An Encyclopaedia on Chinese History and Literature

Ruan Yuan 阮元

May 6, 2012 © Ulrich Theobald

Ruan Yuan 阮元 (1764-1849), courtesy name Boyuan 伯元, style Yuntai 芸台, was a late Qing period 清 (1644-1911) scholar and philosopher. He hailed from Yizheng 儀征, Jiangsu, and made a quick and successful career as governor (xunfu 巡撫) of Zhejiang, Jiangxi and Henan and governor-general (zongdu 總督) of Liang-Guang 兩廣 and Yun-Gui 雲貴.

In his leisure-time, Ruan Yuan studied the Confucian Classics and critically commented some older editions. He compiled the commentary collection Jingji zuangu 經籍纂詁 and published the writings of numerous Confucian scholars like that of the Xuehai Studio 學海堂 and the Gujing jingshe Studio 詁經精舍. Ruan Yuan published a text-critical edition of the Thirteen Confucian Classics with the two traditional layers of commentaries, the Shisanjing zhushu jiaokanji 十三經注疏校勘記, as well as the series Huang-Qing jingjie 皇清經解, a collection of important contemporarian commentaries. Ruan Yuan was so the most important editor of Confucian research during the Qianlong 乾隆 (1736-1795) and Jiaqing 嘉慶 (1796-1820) reigns, the so-called Qian-Jia School 乾嘉學派. His private collected works are included in the book Yanjingshi ji 揅經室集.

Ruan Yuan stressed the importance of philological study (xunguxue 訓詁學) as the main entrance to understand the meaning of the Confucian texts. His book Jingji zuangu is a collection of the most important results of philological research of a dozen of scholars that mainly focused on the oldest commentaries to the Classics from the Han period 漢 (206 BCE-220 CE), a discipline called Han period research (Hanxue 漢學). Ruan Yuan is important because he revived the study of textual evidence that had been largely neglected since the rise of Neo-Confucian speculation during the Song period 宋 (960-1279) and the subsequently flourishing discipline of the "Song period teaching" (Songxue 宋學). Both disciplines, Ruan said, were equally important for the study of Confucianism.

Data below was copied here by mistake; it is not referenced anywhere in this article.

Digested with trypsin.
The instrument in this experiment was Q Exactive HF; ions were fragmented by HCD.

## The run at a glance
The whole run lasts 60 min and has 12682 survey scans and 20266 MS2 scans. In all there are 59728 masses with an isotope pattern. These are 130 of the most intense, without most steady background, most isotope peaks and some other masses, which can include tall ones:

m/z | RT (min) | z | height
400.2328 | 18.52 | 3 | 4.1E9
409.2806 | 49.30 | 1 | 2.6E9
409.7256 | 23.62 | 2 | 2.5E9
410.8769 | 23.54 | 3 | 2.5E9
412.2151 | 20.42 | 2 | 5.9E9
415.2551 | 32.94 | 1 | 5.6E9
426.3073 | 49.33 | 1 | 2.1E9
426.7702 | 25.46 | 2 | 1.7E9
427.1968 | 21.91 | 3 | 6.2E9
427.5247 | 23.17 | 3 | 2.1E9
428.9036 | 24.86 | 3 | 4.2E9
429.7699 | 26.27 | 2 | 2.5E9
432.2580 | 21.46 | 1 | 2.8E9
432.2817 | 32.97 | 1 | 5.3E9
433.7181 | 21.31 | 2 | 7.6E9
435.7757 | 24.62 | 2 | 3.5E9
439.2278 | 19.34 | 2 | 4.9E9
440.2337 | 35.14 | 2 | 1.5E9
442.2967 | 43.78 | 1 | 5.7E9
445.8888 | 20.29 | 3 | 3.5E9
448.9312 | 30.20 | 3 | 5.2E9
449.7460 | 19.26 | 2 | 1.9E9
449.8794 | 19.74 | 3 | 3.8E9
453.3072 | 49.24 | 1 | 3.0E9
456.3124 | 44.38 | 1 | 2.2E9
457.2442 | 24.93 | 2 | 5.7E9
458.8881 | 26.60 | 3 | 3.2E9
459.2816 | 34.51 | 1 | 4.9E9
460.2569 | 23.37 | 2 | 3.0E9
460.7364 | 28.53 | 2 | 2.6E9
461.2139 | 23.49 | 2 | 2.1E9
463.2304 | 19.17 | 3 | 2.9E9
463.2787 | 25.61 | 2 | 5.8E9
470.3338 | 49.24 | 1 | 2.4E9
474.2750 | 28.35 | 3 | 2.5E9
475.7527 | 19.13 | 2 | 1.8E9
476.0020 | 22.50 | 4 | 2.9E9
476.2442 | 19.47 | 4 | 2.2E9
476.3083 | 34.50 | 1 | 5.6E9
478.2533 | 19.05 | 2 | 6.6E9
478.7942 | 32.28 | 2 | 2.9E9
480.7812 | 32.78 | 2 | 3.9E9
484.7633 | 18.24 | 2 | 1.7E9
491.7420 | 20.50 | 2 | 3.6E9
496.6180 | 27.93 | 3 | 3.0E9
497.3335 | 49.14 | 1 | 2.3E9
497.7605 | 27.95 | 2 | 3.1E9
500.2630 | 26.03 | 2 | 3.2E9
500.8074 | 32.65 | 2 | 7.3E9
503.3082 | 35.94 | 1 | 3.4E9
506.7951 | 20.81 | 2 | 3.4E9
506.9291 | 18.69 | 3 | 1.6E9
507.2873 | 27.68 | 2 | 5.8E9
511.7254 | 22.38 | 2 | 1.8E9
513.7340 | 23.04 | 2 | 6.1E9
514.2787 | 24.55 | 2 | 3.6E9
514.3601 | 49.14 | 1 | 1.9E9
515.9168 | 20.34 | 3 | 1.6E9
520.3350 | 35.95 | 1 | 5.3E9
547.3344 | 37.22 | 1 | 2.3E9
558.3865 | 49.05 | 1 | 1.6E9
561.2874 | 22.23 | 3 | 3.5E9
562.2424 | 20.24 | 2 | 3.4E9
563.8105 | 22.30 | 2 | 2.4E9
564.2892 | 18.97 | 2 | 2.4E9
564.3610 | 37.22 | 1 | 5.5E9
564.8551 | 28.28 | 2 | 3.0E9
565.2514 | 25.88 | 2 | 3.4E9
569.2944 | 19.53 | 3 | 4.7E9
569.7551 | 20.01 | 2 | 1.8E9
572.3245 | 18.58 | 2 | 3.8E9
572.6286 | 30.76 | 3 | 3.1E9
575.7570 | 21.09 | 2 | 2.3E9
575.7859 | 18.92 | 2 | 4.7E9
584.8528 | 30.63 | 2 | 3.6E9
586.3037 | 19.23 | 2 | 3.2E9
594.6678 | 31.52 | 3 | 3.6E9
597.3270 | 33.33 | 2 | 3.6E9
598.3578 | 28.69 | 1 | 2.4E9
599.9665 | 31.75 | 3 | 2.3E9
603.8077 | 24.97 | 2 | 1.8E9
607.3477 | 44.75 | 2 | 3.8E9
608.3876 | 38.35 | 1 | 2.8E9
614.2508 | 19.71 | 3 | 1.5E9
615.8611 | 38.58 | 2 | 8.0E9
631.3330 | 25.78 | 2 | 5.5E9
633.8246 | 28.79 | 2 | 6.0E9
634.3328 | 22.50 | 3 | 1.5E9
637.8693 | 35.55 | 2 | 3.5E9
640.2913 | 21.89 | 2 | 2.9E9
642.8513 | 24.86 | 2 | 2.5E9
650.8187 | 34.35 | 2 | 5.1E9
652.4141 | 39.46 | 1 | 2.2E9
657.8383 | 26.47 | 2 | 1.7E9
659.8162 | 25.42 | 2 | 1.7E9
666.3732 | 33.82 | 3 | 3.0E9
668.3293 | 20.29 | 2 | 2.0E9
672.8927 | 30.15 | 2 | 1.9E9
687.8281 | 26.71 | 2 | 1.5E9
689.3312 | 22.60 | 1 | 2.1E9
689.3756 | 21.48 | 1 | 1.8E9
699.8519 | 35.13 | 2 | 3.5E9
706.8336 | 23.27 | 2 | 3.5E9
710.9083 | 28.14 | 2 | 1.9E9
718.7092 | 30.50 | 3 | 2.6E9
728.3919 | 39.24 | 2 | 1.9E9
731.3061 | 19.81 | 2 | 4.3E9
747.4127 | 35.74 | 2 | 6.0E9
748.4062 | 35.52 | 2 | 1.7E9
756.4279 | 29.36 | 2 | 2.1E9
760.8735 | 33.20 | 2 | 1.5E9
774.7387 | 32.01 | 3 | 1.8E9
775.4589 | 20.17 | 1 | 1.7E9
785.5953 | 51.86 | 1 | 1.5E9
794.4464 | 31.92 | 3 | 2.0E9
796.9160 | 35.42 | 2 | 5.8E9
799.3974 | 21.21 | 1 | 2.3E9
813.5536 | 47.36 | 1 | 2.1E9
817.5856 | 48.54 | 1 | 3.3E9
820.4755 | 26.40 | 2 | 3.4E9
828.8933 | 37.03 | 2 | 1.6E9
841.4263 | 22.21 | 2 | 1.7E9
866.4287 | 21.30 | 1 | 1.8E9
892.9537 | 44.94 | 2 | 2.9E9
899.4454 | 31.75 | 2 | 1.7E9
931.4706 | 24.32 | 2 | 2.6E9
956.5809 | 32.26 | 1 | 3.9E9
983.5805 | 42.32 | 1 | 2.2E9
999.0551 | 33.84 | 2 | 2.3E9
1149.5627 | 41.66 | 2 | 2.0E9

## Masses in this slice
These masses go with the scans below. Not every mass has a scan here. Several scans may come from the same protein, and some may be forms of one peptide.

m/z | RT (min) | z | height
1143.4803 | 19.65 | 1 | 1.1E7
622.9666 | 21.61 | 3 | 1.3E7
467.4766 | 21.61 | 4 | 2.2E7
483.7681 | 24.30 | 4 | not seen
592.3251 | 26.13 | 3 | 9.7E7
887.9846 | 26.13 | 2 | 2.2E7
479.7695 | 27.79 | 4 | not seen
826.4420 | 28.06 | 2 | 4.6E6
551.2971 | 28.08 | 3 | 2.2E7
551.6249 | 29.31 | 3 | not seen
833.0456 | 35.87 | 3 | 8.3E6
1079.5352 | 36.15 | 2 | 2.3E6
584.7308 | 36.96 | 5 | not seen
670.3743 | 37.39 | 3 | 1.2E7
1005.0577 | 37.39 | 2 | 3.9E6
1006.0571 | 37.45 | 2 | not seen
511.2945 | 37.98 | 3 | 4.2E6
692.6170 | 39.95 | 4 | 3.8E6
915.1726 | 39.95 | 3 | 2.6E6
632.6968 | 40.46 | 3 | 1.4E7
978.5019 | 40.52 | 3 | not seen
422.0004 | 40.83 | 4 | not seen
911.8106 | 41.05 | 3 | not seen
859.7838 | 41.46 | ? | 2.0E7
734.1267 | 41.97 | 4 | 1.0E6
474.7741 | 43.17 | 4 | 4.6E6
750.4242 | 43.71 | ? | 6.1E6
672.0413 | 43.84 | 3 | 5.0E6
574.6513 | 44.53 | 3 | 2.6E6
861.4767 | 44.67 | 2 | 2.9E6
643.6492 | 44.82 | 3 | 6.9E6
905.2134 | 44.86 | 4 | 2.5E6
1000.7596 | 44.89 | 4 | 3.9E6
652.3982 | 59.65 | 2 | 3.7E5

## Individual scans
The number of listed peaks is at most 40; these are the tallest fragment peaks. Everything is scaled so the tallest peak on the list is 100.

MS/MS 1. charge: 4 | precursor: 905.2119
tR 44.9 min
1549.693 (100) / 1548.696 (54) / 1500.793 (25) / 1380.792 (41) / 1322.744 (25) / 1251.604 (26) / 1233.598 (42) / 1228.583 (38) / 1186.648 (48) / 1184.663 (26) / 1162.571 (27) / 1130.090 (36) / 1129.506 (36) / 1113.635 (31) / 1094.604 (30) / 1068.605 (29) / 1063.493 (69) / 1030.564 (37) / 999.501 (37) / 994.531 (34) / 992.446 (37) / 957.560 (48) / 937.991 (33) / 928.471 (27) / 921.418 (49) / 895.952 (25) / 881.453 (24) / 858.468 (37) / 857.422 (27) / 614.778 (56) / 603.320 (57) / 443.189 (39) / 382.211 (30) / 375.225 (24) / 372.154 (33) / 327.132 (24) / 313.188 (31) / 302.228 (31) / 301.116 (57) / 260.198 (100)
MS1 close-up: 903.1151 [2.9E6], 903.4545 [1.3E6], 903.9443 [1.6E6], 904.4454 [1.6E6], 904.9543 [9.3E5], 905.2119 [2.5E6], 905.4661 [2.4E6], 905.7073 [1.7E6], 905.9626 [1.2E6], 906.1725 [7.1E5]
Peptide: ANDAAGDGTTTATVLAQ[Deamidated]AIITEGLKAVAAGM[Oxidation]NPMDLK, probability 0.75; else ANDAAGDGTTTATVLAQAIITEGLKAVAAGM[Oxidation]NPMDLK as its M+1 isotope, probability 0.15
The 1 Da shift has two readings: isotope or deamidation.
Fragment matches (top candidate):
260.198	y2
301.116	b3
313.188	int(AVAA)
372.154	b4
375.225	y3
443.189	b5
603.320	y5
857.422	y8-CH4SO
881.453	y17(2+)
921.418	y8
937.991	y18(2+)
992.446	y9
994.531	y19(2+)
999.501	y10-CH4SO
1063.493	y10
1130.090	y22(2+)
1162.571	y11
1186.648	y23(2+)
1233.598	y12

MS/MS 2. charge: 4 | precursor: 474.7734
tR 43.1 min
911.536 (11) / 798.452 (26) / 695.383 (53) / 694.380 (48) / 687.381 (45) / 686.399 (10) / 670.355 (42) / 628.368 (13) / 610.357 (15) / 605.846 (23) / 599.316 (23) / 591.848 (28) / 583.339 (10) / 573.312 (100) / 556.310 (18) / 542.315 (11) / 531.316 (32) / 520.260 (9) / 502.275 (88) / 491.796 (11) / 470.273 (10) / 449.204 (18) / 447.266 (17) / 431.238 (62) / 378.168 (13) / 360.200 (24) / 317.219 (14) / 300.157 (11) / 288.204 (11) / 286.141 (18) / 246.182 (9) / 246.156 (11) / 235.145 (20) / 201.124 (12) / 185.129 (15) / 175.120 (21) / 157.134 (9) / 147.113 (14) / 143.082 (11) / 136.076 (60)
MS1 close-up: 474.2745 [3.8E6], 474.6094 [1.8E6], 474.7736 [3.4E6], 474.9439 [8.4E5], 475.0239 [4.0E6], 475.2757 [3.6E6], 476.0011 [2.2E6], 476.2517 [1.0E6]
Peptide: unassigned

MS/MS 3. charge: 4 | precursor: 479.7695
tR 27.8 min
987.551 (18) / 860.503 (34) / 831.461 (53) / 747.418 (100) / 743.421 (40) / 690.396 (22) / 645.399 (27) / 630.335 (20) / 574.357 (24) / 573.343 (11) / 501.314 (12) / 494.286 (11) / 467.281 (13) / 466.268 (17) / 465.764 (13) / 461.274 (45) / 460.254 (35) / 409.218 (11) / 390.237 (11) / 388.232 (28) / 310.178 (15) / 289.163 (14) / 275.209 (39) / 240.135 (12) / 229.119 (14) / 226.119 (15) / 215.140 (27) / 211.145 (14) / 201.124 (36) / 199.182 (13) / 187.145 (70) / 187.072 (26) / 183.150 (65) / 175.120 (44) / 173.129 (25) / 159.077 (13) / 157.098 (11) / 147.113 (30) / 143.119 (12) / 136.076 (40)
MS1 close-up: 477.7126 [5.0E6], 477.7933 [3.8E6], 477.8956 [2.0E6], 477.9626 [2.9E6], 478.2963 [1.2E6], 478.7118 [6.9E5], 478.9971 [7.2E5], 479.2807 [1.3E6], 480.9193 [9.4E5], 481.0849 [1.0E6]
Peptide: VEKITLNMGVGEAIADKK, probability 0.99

Ruan Yuan was particularly interested in the use of single keywords in Confucian classics, like the term kindheartedness (ren 仁) in the Lunyu 論語 "Confucian Analects". With the help of statistical evidence he demonstrated that the term ren always meant the relation between two persons. In some cases he was able to show by an inductive method that the Neo-Confucians had developed wrong interpretations of old terms, like the term yiguan 一貫 which meant "consistent behaviour" and not, as the Neo-Confucians stipulated, "well versed".

As a philosopher, Ruan Yuan brought forward the argument that human desire (yu 欲) may confront social morale, but that this circumstance does not necessarily mean that the human nature (xing 性), imagined as being in accordance with the presupposed natural goodness, is totally free of desires. Affects (qing 情) are in his view a part of human nature and can not be seen as opposed to a natural goodness.

Ruan Yuan also compiled a collection of biographies of astronomers, the Chourenzhuan 疇人傳. It is China's oldest biographic treatise of scientists and breaks away from the traditional pattern of reserving biographies to state officials and Confucian scholars.

Pang Pu 龐樸, ed. (1997). Zhongguo ruxue 中國儒學 (Shanghai: Dongfang chuban zhongxin), Vol. 2, 256.